I approached a bush bean plant last year and spotted an insect on a leaf. I waved my hand to shew it away! Then I saw another, but this time I looked closer. A lacewing!
“Come back!”, I yelled to the first one, in vain.
How thrilling to be hosting a lacewing, and to see it in broad daylight. Common lacewings, from the large Chrysopidae family, are nocturnal. There are nearly 1,300 species of lacewings. Not to worry! You won’t likely be able to tell them apart.
Could there be a more beloved insect? Read further and then decide.
I first learned about Lacewings at a WSU continuing education conference on Organic Pest and Disease Management. These beautiful insects have fluttered into conversations many times since.
You can look for their eggs now, They begin to hatch in March and continue through September. Notice the egg on a thread trick. Eggs are strategically laid near aphid activity. However, what lives mutualistically with aphids are ants, which feed on the aphid’s sweet excretions. The thread of the lacewing eggs prevents the ant from finding the eggs.
The lacewing larva have huge appetites, One larvae, throughout its three instar stages, can suck the body fluid of 250 leaf hoppers, 300-400 aphids, 11,200 spider mites and 6500 scale eggs. You can see why many farmers use Integrated Pest Management (IPM), which incorporates bio-control agents like lacewings. The idea is to reduce the use of chemical pesticides. Lacewing larvae, which look like tiny alligators, also dine on mealybugs, thrips, and pear psylla.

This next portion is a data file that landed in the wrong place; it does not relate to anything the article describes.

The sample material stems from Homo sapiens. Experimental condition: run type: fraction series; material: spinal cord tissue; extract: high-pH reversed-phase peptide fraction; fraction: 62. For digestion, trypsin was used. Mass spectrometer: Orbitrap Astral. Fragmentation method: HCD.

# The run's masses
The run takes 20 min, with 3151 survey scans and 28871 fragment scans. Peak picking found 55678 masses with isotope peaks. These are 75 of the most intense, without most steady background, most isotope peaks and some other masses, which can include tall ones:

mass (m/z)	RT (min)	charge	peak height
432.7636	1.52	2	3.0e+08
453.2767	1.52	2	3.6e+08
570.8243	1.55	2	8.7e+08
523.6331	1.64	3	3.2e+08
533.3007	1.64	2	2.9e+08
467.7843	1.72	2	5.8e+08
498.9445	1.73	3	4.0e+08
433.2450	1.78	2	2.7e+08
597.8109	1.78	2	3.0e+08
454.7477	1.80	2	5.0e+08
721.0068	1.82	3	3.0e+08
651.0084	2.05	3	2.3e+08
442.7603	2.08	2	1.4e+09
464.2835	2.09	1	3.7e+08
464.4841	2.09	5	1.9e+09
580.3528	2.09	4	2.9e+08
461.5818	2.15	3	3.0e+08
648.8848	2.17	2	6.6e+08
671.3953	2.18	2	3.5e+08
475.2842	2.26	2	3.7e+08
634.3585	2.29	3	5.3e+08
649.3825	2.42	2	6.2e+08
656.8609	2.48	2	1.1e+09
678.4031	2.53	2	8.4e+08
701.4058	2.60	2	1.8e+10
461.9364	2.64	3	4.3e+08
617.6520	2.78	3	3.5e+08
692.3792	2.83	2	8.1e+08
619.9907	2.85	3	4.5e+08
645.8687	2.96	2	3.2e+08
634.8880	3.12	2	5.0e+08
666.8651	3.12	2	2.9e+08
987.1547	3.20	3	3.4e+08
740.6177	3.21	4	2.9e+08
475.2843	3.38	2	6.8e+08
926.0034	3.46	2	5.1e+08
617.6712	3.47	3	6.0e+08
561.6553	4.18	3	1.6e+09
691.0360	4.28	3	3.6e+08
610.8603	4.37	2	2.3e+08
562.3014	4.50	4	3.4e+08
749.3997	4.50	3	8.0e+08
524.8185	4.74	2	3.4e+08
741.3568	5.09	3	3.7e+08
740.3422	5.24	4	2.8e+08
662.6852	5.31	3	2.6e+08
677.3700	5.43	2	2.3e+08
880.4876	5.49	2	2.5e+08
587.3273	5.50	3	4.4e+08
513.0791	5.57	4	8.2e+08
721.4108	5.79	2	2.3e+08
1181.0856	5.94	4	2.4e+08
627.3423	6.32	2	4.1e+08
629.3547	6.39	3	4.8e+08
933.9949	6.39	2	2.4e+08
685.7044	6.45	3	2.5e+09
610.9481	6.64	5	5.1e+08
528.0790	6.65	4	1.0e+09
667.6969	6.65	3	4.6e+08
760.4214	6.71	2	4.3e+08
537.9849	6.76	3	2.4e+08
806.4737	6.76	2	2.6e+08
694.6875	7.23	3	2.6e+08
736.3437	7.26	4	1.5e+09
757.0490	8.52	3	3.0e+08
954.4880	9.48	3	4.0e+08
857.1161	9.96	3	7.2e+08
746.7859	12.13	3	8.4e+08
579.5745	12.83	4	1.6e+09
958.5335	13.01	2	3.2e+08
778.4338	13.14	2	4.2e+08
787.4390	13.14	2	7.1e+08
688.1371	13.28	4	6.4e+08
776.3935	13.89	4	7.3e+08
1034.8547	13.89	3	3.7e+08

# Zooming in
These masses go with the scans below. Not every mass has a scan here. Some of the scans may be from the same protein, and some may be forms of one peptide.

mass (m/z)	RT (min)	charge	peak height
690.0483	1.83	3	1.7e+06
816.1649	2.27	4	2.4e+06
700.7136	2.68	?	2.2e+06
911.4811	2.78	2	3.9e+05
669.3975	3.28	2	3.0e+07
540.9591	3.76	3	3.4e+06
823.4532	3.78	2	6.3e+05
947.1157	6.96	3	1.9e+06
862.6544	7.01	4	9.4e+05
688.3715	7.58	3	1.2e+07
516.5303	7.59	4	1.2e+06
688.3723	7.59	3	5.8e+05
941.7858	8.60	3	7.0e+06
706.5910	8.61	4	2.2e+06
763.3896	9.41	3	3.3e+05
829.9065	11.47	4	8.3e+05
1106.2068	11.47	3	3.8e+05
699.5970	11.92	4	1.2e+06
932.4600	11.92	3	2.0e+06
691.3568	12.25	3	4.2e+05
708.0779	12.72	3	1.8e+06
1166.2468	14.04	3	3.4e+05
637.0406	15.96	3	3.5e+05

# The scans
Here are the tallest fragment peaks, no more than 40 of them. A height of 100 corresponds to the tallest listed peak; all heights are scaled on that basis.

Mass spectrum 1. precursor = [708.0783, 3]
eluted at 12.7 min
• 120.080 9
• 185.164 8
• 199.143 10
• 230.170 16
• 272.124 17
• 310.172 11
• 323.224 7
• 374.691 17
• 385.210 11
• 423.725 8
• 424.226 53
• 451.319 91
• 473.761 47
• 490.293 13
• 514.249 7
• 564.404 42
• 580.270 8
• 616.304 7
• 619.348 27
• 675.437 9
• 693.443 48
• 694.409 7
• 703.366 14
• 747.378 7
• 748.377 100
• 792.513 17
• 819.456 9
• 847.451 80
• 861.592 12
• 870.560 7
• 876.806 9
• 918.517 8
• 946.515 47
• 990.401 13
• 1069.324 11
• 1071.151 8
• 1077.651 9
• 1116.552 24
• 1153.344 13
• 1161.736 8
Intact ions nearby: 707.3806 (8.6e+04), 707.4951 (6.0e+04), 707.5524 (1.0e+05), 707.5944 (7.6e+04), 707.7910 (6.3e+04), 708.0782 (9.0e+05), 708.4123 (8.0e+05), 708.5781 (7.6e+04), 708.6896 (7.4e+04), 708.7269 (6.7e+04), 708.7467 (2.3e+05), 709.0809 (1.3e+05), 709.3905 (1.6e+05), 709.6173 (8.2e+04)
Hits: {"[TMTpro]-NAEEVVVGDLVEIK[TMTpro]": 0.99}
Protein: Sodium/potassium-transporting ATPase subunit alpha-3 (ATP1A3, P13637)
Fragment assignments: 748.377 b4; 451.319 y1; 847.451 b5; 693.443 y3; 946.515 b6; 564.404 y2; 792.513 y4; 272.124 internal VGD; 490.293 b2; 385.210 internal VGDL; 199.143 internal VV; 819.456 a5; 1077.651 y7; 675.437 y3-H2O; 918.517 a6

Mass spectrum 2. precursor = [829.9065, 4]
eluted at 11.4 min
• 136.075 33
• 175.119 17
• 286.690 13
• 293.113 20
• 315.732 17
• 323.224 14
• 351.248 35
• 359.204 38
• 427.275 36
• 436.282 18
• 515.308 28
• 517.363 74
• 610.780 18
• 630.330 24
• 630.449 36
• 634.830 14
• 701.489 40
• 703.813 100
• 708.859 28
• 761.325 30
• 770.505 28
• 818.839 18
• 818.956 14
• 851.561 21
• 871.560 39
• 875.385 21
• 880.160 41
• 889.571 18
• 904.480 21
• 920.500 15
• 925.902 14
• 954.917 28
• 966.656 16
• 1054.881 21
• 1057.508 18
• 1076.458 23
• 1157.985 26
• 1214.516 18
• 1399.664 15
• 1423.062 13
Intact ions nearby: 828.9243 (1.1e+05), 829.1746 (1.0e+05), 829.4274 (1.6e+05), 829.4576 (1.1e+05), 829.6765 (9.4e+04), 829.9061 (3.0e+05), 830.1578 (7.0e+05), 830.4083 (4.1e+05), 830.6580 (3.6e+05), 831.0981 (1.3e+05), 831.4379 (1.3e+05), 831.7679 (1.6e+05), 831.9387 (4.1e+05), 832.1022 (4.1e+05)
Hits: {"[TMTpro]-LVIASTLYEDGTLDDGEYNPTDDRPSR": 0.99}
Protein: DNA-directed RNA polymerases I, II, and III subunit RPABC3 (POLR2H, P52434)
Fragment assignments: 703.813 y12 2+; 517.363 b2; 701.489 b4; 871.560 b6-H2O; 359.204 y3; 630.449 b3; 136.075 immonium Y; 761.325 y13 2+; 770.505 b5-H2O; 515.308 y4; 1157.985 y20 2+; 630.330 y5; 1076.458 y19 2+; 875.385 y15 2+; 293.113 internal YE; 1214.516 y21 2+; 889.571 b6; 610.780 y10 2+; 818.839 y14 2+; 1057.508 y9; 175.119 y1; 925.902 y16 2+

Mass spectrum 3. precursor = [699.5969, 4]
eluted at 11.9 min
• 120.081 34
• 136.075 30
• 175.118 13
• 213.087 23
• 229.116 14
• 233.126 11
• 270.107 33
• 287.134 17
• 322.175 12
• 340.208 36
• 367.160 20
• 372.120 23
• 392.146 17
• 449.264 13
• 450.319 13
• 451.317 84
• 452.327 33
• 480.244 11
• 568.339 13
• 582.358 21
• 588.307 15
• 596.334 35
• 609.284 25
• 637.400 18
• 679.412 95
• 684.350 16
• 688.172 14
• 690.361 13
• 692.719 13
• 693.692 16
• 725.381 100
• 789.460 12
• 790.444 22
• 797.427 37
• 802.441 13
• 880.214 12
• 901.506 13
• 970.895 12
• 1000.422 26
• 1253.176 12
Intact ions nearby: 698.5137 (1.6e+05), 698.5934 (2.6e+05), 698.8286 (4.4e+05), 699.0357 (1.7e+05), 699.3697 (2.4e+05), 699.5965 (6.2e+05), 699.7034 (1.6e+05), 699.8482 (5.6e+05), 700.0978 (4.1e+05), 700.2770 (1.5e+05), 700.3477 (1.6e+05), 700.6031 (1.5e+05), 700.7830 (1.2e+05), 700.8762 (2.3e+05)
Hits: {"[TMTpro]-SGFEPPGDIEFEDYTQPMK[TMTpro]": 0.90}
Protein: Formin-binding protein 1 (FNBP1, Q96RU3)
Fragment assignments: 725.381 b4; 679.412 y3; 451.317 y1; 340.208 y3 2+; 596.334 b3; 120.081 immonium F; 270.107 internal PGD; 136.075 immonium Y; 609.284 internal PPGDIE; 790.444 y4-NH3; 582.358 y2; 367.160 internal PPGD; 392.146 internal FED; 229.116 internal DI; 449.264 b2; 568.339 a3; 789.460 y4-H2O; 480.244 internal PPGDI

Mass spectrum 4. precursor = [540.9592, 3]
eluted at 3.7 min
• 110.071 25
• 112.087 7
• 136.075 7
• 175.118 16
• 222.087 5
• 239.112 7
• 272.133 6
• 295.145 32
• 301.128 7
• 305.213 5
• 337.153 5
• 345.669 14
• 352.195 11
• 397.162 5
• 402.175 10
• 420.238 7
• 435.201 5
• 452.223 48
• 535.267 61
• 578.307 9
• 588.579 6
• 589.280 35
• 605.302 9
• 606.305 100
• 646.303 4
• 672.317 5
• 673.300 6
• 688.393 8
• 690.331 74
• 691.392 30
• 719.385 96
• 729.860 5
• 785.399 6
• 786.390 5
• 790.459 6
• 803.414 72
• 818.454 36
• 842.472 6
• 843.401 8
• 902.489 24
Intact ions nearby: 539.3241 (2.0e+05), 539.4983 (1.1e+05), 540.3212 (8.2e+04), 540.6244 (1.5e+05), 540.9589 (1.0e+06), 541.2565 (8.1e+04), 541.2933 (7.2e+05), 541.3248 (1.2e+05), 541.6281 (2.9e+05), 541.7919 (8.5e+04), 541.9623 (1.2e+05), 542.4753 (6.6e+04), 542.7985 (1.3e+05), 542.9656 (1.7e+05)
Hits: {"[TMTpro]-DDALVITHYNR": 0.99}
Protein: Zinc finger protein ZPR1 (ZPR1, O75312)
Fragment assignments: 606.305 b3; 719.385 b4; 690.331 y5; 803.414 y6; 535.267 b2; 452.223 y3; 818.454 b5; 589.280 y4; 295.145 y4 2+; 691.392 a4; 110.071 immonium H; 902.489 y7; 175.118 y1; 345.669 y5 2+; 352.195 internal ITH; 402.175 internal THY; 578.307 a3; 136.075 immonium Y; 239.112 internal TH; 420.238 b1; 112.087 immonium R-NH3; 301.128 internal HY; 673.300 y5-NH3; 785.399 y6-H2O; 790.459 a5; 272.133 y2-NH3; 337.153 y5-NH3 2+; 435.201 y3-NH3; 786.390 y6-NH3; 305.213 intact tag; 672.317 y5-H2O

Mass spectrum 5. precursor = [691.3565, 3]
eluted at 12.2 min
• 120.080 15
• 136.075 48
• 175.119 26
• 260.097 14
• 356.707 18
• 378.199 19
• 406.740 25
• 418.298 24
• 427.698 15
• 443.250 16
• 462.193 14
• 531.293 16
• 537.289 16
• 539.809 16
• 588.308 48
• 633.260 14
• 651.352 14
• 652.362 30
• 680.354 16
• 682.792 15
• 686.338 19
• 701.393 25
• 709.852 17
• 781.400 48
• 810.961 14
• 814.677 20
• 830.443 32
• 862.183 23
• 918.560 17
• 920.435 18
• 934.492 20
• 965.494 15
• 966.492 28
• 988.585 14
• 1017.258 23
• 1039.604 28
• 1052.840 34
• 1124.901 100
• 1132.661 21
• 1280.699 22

The larva pupates in an opaque spherical cocoon. The pupa is green and ushers the insect through the winter. Due to our mild weather in the Pacific Northwest, lacewings can have three to four generations per year.
Best host plants for this fabulous creature? Adult lacewings are found visiting nectar-producing, small-flowered plants such as members of the daisy family ( Asteraceae) and carrot family (Apiaceae). Examples of northwest native plants in these families are:
( Asteraceae) yarrow, pearly everlasting, pussytoes, common burdock
(Apiaceae) Queen Anne’s lace, cow parsnip, celery-leaf and Gray’s lovage, lomatium, yampah
Other references list these native plants as great choices for beneficial insects:
Spreading Dogbane, Rabbitbrush, Golden Rod, wild buckwheat (two native species are northern buckwheat (heart-leaf buckwheat, arrowleaf buckwheat ) Eriogonum compositum, and Snow buckwheat Eriogonum niveum (also a ground cover), Milkweeds, Coyote Mint, Western Hyssop, Stinging Nettle, Wild Rose and Lupine
Well, what’s the verdict? Should the lacewing be lauded? I think so!
Lacewings – WSU, crop protection (1993)
WSU – Beauty with Benefits – Native Plants for Beneficial Insects